Eating whole fresh fruit, especially blueberries, grapes, apples and pears, is linked to a lower risk of Type 2 diabetes, but drinking fruit juice has the opposite effect, says a new study. It speculates that, even if the nutritional values of whole fruit and fruit juice are similar, the difference lies with the fact that one food is a semi-solid and the other a liquid.
British, US and Singaporean researchers pored over data from three big investigations that took place in the United States over a quarter of a century in all.
More than 187,000 nurses, doctors and other professional caregivers were enrolled.
Their health was monitored over the following years, and they regularly answered questionnaires on their eating habits, weight, smoking, physical activity and other pointers to lifestyle.
Around 6.5 percent of the volunteers developed diabetes during the studies.
People who ate at least two servings each week of certain whole fruits, especially blueberries, grapes and apples, reduced their risk of Type 2 diabetes by as much as 23 percent compared to those who ate less than one serving per month.
"Our findings provide novel evidence suggesting certain fruits may be especially beneficial for lower diabetes risk," said Qi Sun, an assistant professor of nutrition at the Havard School of Public Health.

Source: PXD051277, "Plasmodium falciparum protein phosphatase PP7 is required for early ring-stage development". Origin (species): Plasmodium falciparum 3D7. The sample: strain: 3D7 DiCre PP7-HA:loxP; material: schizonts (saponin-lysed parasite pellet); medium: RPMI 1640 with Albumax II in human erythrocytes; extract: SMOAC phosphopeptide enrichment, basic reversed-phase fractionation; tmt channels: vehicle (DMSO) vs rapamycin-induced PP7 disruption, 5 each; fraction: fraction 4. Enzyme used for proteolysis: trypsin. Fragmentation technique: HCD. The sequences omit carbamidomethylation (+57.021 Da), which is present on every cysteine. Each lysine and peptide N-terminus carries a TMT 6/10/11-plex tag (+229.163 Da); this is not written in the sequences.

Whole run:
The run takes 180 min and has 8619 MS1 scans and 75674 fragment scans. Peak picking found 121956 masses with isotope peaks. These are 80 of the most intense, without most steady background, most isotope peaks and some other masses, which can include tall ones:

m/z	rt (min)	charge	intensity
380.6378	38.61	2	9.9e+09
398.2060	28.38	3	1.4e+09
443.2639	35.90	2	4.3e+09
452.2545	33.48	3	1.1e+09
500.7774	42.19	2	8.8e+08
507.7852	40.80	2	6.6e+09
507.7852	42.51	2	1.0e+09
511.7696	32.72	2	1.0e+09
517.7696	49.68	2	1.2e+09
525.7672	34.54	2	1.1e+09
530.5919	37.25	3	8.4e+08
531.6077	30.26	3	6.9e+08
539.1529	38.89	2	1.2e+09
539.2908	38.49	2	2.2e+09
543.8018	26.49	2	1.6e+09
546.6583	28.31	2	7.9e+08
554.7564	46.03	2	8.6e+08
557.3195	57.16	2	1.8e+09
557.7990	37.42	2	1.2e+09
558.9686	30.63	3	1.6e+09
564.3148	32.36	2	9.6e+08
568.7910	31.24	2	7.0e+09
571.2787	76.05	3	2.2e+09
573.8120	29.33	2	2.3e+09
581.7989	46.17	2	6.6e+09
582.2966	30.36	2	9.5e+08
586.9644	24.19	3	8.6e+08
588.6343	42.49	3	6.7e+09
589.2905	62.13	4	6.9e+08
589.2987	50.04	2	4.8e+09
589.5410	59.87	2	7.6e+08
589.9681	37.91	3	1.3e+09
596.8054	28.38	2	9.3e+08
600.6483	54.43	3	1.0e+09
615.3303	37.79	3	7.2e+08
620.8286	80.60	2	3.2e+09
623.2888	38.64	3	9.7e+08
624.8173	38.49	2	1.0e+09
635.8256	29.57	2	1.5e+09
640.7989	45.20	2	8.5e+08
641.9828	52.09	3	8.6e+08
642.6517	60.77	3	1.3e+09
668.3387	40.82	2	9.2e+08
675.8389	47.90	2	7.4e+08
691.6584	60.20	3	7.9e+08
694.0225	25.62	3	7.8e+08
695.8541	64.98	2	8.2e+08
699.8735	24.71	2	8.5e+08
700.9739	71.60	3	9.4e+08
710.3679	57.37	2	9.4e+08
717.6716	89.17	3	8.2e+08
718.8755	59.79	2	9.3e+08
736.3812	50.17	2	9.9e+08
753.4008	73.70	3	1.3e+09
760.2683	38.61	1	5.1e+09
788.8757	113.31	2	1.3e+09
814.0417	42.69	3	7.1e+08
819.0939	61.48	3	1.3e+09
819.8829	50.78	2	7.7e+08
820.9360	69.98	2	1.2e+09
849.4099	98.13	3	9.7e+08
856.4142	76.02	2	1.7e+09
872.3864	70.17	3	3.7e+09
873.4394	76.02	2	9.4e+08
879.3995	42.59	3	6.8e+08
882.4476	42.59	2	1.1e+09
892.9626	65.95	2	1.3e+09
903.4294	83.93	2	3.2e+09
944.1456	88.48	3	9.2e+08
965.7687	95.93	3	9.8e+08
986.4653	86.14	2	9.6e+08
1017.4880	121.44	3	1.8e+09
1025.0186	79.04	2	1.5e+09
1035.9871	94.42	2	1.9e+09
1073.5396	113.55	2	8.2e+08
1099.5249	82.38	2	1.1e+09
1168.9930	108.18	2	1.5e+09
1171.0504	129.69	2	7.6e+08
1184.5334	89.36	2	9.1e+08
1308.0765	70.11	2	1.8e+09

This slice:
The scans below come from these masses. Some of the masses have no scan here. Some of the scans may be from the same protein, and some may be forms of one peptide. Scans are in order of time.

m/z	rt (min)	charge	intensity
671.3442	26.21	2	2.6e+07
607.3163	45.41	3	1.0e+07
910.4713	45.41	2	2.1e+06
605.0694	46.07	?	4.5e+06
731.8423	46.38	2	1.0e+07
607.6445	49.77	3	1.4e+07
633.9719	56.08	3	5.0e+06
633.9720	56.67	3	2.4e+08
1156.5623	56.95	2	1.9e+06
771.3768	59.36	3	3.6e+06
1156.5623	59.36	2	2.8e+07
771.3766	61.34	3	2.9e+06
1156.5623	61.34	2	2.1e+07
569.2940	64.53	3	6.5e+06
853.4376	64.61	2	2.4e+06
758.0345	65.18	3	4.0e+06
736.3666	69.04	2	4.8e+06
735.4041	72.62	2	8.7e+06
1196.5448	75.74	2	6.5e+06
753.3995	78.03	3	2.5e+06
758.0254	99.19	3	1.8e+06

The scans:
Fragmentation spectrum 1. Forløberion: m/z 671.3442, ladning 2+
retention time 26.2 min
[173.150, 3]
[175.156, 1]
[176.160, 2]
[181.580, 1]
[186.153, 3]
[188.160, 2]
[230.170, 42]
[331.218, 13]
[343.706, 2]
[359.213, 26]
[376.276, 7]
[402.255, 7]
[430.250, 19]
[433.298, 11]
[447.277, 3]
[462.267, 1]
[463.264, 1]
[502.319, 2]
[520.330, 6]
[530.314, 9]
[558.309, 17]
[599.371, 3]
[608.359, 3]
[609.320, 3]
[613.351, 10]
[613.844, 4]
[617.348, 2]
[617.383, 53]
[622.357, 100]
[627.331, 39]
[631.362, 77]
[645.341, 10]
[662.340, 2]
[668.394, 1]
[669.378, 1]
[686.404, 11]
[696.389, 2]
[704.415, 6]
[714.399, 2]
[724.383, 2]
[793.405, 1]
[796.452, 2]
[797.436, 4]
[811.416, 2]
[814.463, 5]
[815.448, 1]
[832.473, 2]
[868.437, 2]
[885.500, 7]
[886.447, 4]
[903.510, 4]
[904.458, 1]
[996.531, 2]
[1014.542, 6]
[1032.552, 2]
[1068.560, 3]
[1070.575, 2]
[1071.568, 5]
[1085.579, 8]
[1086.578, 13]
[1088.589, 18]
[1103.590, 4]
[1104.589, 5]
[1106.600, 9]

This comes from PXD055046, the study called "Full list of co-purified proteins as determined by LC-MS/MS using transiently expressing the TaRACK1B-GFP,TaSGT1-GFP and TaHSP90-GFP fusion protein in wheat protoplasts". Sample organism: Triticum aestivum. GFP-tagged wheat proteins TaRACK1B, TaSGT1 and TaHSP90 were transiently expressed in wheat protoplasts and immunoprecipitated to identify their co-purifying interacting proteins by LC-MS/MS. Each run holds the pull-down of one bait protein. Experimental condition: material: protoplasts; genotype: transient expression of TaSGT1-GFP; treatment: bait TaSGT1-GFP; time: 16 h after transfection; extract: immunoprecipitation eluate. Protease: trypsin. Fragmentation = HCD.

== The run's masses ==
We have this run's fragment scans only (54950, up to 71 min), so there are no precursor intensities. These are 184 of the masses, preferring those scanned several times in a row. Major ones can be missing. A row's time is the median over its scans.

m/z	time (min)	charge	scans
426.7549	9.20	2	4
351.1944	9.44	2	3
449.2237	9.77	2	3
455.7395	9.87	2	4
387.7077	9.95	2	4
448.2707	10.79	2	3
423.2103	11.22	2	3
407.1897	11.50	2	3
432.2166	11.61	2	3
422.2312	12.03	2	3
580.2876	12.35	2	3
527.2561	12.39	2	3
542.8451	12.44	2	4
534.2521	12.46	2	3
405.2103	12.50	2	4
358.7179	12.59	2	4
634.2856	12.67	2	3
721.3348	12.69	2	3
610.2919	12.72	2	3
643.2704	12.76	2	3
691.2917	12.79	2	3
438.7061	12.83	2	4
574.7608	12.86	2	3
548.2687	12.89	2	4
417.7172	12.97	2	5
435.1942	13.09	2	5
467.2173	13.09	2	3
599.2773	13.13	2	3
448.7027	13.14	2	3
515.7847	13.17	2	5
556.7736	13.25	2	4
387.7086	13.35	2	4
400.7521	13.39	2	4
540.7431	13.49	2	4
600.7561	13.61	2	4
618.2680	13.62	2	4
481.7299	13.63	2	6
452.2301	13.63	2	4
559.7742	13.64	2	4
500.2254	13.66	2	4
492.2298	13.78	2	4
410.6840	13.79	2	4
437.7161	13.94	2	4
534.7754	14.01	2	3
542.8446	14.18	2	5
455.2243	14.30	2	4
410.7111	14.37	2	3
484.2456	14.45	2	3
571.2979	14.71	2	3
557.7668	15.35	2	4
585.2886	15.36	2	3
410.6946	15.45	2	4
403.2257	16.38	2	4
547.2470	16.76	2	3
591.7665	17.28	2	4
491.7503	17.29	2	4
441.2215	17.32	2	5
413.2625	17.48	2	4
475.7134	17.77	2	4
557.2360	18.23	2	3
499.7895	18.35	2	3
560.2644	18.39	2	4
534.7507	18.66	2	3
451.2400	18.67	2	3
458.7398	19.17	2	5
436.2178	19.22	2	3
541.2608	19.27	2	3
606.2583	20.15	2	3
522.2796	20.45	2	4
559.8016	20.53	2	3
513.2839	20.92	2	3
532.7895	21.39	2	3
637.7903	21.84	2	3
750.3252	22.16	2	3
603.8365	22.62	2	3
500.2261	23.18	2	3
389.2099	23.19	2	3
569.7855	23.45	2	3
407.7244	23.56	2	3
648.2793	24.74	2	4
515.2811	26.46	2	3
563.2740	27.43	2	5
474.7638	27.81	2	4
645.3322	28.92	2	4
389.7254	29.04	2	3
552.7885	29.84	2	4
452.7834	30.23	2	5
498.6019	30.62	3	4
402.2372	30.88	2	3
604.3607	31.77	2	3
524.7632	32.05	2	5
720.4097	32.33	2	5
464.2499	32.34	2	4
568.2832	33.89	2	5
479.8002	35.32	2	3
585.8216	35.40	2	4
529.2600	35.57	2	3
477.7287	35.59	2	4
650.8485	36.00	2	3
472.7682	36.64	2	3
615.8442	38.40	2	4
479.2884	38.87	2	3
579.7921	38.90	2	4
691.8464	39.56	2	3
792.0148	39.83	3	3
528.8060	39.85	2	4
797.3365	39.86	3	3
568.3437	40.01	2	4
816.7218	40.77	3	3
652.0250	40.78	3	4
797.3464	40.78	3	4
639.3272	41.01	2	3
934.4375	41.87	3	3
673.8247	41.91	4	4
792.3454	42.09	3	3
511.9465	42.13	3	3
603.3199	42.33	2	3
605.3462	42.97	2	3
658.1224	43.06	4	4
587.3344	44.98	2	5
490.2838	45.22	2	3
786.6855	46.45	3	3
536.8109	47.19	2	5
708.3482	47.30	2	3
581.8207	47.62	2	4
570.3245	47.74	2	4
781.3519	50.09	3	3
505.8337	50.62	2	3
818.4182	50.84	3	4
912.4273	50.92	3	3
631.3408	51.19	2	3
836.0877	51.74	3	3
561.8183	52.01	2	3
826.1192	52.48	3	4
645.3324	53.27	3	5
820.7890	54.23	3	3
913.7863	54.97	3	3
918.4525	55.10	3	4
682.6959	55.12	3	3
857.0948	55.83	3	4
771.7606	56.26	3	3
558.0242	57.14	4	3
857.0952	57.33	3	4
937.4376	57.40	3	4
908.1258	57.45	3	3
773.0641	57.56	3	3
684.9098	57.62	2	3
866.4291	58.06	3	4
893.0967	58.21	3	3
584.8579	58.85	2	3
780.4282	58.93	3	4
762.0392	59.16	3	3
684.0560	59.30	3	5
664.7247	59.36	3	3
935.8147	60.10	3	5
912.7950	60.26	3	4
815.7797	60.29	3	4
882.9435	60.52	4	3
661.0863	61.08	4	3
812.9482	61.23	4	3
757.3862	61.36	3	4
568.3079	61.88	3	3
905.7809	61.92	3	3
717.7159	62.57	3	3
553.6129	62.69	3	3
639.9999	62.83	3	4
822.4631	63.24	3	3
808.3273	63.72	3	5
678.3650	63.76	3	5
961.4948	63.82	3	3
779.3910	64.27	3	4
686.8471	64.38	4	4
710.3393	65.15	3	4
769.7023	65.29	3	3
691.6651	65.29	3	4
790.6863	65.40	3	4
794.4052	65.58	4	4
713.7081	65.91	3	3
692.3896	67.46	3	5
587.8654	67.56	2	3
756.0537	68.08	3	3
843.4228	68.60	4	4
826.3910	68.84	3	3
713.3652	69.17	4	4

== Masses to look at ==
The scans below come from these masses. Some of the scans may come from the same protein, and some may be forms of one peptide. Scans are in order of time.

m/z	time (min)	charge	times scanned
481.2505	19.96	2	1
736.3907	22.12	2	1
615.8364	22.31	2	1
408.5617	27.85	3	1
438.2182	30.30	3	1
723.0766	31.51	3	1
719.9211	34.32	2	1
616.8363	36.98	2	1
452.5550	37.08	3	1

On the other hand, those who consumed one or more servings of fruit juice each day increased their risk of developing the disease by as much as 21 percent.
Swapping three servings of juice per week for whole fruits resulted in a seven-percent reduction in risk.
The paper, published by the British Medical Journal (BMJ), says further work is needed to explore this "significant" difference.
"Fluids pass through the stomach to the intestine more rapidly than solids even if nutritional content is similar," says the paper.
"For example, fruit juices lead to more rapid and larger changes in serum [blood] levels of glucose and insulin than whole fruits."
The study also points to evidence that some kinds of fruit have a beneficial effect for health.
Berries and grapes, for instance, have compounds called anthocyanins which have been found to lower the risk of heart attacks.
But, say the authors, how or even whether this also applies to diabetes risks is for now unclear.